Boston Globe

This is about the etiology of the "bombings at (the) Pakistani shrine." Apparently no-one in the Obama administration can stand the thought that the killers are Muslims motivated by Islam.  That's the president's view and, as I wrote last week, also the view of his attorney general Eric Holder. No, this editorial in the Boston Globe is not actually a guest article by Holder. But it might as well have been. At Root Is Fanaticism, Not Islam THE SUICIDE bombings at a Sufi Muslim shrine Thursday in the Pakistani city of Lahore, which killed at least 42 people and injured dozens more, hold a useful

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I don't usually pay much attention to political polls.  But I couldn't ignore this one with the stunning subhead, "Most popular official in survey."  Reported in the Boston Globe on June 28, it was taken by the University of New Hampshire Survey Center a few days before.  "Asked their opinion of Brown, 55% of those polled said they view him favorably."  What was really surprising was that only 18%  of those asked viewed him unfavorably.  Among independent -the majority of the state's voters- a tiny 11% saw him in an unfavorable light.  And among party Democrats 32% thought of him negatively. 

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Waverley Avenue in Watertown is about half a mile from my house in Cambridge. Two Pakistani men were arrested yesterday in their apartment down the road. It was big enough news to persuade the Boston Globe to run two above-the-fold articles under the headline “2 held in local antiterror raids.” A third man was nabbed in Connecticut. Yet another was imprisoned in Pakistan. And good luck to him. So it turns out that, despite Janet Napolitano’s instinct to pass out Valium after every shock to public peace, the failed Times Square car bombing was no “one-off” at all.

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As some of you you may have noticed, I took a short vacation after President Obama signed the Patient Protection and Affordable Care Act passed. It seems that Obama and his advisers didn't. With the ink on the presidential signature barely dry, administration officials announced that Don Berwick would be the president's choice to run the Center for Medicare and Medicaid Services. Who's Berwick? And why is his impending appointment so important?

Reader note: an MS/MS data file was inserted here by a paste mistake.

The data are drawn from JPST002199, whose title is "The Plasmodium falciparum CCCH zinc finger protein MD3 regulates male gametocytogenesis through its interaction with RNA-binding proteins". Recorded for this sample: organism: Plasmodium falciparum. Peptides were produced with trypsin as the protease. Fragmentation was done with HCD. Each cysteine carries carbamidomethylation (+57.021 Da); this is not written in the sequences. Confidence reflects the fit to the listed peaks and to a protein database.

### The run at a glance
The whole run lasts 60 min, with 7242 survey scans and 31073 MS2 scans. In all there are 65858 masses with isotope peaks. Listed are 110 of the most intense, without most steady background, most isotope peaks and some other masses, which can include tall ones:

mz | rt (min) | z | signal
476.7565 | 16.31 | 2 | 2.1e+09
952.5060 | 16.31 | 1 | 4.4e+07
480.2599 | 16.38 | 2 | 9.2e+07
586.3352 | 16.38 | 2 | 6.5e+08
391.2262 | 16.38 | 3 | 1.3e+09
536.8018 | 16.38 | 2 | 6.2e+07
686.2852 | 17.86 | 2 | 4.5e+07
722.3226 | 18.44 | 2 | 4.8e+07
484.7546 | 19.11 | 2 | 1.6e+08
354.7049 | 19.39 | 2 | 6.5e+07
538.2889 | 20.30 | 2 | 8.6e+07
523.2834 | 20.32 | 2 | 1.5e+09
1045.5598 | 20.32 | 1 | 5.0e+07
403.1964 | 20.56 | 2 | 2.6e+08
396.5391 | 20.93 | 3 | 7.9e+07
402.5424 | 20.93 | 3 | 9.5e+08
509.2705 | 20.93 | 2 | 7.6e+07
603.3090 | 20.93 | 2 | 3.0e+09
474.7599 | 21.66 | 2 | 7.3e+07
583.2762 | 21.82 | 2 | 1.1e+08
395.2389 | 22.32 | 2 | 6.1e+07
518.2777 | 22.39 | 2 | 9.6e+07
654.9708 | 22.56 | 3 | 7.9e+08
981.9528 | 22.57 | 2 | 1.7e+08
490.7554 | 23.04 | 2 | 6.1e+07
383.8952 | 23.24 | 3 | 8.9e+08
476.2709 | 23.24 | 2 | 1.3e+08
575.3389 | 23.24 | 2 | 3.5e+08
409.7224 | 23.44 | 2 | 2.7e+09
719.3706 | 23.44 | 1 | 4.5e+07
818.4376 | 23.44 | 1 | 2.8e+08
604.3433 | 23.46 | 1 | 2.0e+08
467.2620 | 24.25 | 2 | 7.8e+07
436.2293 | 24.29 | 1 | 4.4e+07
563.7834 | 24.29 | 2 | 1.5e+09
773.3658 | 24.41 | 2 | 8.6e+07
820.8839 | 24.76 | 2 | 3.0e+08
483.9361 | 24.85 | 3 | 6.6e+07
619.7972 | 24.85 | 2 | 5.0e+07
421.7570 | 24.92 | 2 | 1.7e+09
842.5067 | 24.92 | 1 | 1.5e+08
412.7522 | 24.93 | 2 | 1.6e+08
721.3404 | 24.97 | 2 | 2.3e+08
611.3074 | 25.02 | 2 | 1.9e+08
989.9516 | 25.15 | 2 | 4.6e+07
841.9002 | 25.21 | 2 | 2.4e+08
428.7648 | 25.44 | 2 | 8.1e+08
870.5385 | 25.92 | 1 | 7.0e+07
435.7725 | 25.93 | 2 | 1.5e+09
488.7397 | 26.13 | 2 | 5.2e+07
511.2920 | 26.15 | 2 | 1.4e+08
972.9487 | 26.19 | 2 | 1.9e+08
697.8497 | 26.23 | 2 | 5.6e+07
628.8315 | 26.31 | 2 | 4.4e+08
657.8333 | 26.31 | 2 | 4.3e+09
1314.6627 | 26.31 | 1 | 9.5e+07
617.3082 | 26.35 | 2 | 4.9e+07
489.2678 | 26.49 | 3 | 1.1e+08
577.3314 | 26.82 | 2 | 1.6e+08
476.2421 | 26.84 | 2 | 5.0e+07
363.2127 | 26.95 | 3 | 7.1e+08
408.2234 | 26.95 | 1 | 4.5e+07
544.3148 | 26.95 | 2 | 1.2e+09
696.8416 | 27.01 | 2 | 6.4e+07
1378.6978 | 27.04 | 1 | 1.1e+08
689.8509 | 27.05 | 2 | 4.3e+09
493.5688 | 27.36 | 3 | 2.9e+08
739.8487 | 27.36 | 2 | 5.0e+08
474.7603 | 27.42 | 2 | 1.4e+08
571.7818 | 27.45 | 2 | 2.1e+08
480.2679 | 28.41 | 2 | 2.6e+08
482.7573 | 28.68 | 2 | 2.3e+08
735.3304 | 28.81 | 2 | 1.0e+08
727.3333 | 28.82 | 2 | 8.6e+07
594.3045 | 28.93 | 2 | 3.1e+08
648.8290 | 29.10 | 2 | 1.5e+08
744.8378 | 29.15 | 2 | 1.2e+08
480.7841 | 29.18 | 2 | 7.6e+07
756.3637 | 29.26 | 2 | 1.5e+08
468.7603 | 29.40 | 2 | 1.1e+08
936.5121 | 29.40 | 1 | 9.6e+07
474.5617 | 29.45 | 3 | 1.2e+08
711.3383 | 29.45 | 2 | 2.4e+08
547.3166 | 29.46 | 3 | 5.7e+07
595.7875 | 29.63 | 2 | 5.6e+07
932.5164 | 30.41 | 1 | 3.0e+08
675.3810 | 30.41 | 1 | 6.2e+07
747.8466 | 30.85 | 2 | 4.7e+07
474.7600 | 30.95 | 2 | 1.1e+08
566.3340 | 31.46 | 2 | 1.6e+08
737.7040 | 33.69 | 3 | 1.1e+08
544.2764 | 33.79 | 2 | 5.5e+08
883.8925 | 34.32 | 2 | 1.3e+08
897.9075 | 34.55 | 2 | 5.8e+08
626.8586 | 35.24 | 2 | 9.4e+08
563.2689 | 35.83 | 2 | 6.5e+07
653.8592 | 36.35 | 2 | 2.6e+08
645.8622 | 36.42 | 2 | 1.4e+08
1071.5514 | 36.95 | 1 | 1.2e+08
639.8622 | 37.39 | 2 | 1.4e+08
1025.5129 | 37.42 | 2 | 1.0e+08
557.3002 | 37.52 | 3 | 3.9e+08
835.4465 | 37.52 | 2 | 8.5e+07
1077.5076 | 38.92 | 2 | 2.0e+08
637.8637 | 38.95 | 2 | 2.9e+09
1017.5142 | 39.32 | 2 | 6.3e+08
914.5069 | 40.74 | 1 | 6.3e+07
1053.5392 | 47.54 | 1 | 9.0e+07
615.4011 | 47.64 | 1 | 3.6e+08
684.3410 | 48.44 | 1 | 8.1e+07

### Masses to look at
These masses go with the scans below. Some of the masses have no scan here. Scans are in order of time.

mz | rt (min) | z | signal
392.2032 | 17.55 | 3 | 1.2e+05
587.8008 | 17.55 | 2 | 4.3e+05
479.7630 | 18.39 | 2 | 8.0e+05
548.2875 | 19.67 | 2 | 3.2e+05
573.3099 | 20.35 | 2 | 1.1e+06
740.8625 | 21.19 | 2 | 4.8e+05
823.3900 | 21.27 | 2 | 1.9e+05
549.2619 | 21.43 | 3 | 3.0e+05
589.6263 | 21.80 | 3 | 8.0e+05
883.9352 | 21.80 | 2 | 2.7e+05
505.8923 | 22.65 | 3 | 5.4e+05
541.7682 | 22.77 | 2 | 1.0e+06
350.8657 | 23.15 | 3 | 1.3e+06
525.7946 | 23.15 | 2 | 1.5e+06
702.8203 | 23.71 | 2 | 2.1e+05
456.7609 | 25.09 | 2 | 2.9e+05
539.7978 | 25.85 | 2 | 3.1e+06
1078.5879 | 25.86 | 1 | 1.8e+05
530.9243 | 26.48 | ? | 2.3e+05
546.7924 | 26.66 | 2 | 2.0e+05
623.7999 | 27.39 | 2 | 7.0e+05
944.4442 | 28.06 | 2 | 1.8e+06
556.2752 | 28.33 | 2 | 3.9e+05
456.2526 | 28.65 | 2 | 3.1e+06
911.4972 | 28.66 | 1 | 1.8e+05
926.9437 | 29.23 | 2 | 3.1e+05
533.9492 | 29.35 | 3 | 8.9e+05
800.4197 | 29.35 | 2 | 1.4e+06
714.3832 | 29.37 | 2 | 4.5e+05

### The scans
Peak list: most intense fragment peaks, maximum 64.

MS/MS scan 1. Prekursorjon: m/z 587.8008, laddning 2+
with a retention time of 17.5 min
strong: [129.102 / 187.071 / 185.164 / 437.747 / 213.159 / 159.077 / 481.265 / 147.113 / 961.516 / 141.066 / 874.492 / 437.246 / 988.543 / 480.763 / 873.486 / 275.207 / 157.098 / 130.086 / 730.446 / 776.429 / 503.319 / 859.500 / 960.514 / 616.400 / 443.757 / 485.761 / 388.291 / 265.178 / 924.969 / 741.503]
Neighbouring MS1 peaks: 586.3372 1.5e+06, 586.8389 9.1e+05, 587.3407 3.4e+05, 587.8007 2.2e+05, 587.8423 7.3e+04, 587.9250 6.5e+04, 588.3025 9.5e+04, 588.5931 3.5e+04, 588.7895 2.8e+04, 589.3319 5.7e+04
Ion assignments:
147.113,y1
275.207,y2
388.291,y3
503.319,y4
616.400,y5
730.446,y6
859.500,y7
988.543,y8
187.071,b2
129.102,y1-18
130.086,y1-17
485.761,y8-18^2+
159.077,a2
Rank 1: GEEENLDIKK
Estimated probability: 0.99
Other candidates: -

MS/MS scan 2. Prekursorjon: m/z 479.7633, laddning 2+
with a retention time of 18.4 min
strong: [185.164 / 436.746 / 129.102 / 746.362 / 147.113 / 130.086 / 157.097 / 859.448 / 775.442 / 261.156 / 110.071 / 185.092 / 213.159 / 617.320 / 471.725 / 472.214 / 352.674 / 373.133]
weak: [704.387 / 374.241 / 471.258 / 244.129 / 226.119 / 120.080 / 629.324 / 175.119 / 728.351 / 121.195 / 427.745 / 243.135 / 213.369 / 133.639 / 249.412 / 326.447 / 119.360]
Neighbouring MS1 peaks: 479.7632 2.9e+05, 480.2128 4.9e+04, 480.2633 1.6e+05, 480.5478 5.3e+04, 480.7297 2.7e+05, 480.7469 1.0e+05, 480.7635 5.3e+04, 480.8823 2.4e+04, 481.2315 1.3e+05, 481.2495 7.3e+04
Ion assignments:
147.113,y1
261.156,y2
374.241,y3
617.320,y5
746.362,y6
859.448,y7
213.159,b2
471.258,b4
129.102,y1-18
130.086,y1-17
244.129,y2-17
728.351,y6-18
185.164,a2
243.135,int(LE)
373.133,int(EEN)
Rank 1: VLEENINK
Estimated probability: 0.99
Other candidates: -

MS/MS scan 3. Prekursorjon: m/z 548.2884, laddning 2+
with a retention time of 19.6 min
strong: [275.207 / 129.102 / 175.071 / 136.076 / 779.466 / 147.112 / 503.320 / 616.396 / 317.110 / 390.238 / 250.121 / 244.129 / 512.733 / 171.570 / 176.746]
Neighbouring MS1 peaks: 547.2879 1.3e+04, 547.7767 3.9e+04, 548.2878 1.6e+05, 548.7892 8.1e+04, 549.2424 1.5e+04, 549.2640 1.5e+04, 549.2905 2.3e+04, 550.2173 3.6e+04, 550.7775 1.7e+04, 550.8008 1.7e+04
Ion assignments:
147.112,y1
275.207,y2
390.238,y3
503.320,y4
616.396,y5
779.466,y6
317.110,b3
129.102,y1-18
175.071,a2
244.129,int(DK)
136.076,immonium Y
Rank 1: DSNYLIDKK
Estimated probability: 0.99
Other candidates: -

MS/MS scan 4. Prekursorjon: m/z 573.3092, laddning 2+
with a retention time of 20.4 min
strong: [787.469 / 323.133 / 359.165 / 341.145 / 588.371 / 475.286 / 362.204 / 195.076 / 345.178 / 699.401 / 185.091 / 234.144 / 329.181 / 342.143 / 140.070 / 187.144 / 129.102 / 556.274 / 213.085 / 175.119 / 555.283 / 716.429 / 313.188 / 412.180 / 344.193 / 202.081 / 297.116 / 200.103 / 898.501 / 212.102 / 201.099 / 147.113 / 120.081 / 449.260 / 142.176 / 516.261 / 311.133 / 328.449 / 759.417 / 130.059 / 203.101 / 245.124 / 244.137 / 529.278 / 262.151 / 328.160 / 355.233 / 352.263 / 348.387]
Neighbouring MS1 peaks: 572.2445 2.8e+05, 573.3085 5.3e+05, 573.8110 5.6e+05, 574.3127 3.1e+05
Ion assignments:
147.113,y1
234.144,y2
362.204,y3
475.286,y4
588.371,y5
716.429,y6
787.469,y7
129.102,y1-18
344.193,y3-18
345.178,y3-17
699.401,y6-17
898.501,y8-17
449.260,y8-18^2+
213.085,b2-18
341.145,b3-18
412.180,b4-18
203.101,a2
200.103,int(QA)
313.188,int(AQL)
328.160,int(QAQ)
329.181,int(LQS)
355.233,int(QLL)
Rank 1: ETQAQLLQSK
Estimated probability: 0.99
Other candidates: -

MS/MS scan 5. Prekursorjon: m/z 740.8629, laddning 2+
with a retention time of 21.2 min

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The Sheriff

For the better part of an hour, Homeland Security Secretary Janet Napolitano has been kicked back in the front cabin of Coast Guard One, the small but handsomely appointed plane on which she travels, chatting easily about the challenges of running the third-largest Cabinet department. En route back to Washington after three days of nonstop meetings in Mexico City--a whirlwind visit made more challenging by the fact that Napolitano broke her right ankle playing tennis last month and is still hobbling around on crutches--the secretary is in wind-down mode.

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Signposts

In which we, hopefully regularly, highlight articles and resources of note:  Portland, Ore. is spending $47 million on an economic development project… for the homeless. Cleveland magazine argues the city won’t be reborn until it “buries its dead” and that means demolishing vacant properties.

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Cape Wind, the Massachusetts pioneering and environmentally daring enterprise trying to build 130 turbines in Nantucket Bay, is now facing its last hurdle. Or breathing its last breath. All of this is in a fascinating dispatch by Beth Daley in the Boston Globe. I've written about this undertaking several times as the initiative was put through the ropes of both privilege of the very rich and the antiquated technologies of protected corporations.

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Last month, the Heritage Foundation had some fun with what it called a "flip-flop" by the Obama administration: Last week, First Lady Michelle Obama launched a campaign against childhood obesity, which is interesting considering President Barack Obama’s past statements on hunger in America. In November of 2009 — only three short months ago — President Obama “reacted with concern” at a report that Americans are suffering “record levels” of “food insecurity,” according to a report from the Boston Globe. ... So which is it?  Is the real problem here hunger, or is it obesity? Hur-hur!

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Republican Scott Brown beat Democrat Martha Coakley by five points in the senatorial contest to succeed Ted Kennedy in Massachusetts. But, in William Delahunt’s congressional district, Brown beat the lady by 20 points. This was not good news for Delahunt, not good news at all. He’s serving his seventh House term in a state delegation that is all Democratic (which, alas, it won’t be come Election Day 2010). The tenth C.D. has been Democratic since Gerry Studds won it in the seventies, and Studds held the seat for nearly a quarter-century.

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The Heritage Foundation has discovered what it calls a "flip-flop" by the Obama administration: Last week, First Lady Michelle Obama launched a campaign against childhood obesity, which is interesting considering President Barack Obama’s past statements on hunger in America. In November of 2009 — only three short months ago — President Obama “reacted with concern” at a report that Americans are suffering “record levels” of “food insecurity,” according to a report from the Boston Globe. ... So which is it?  Is the real problem here hunger, or is it obesity? Good grief.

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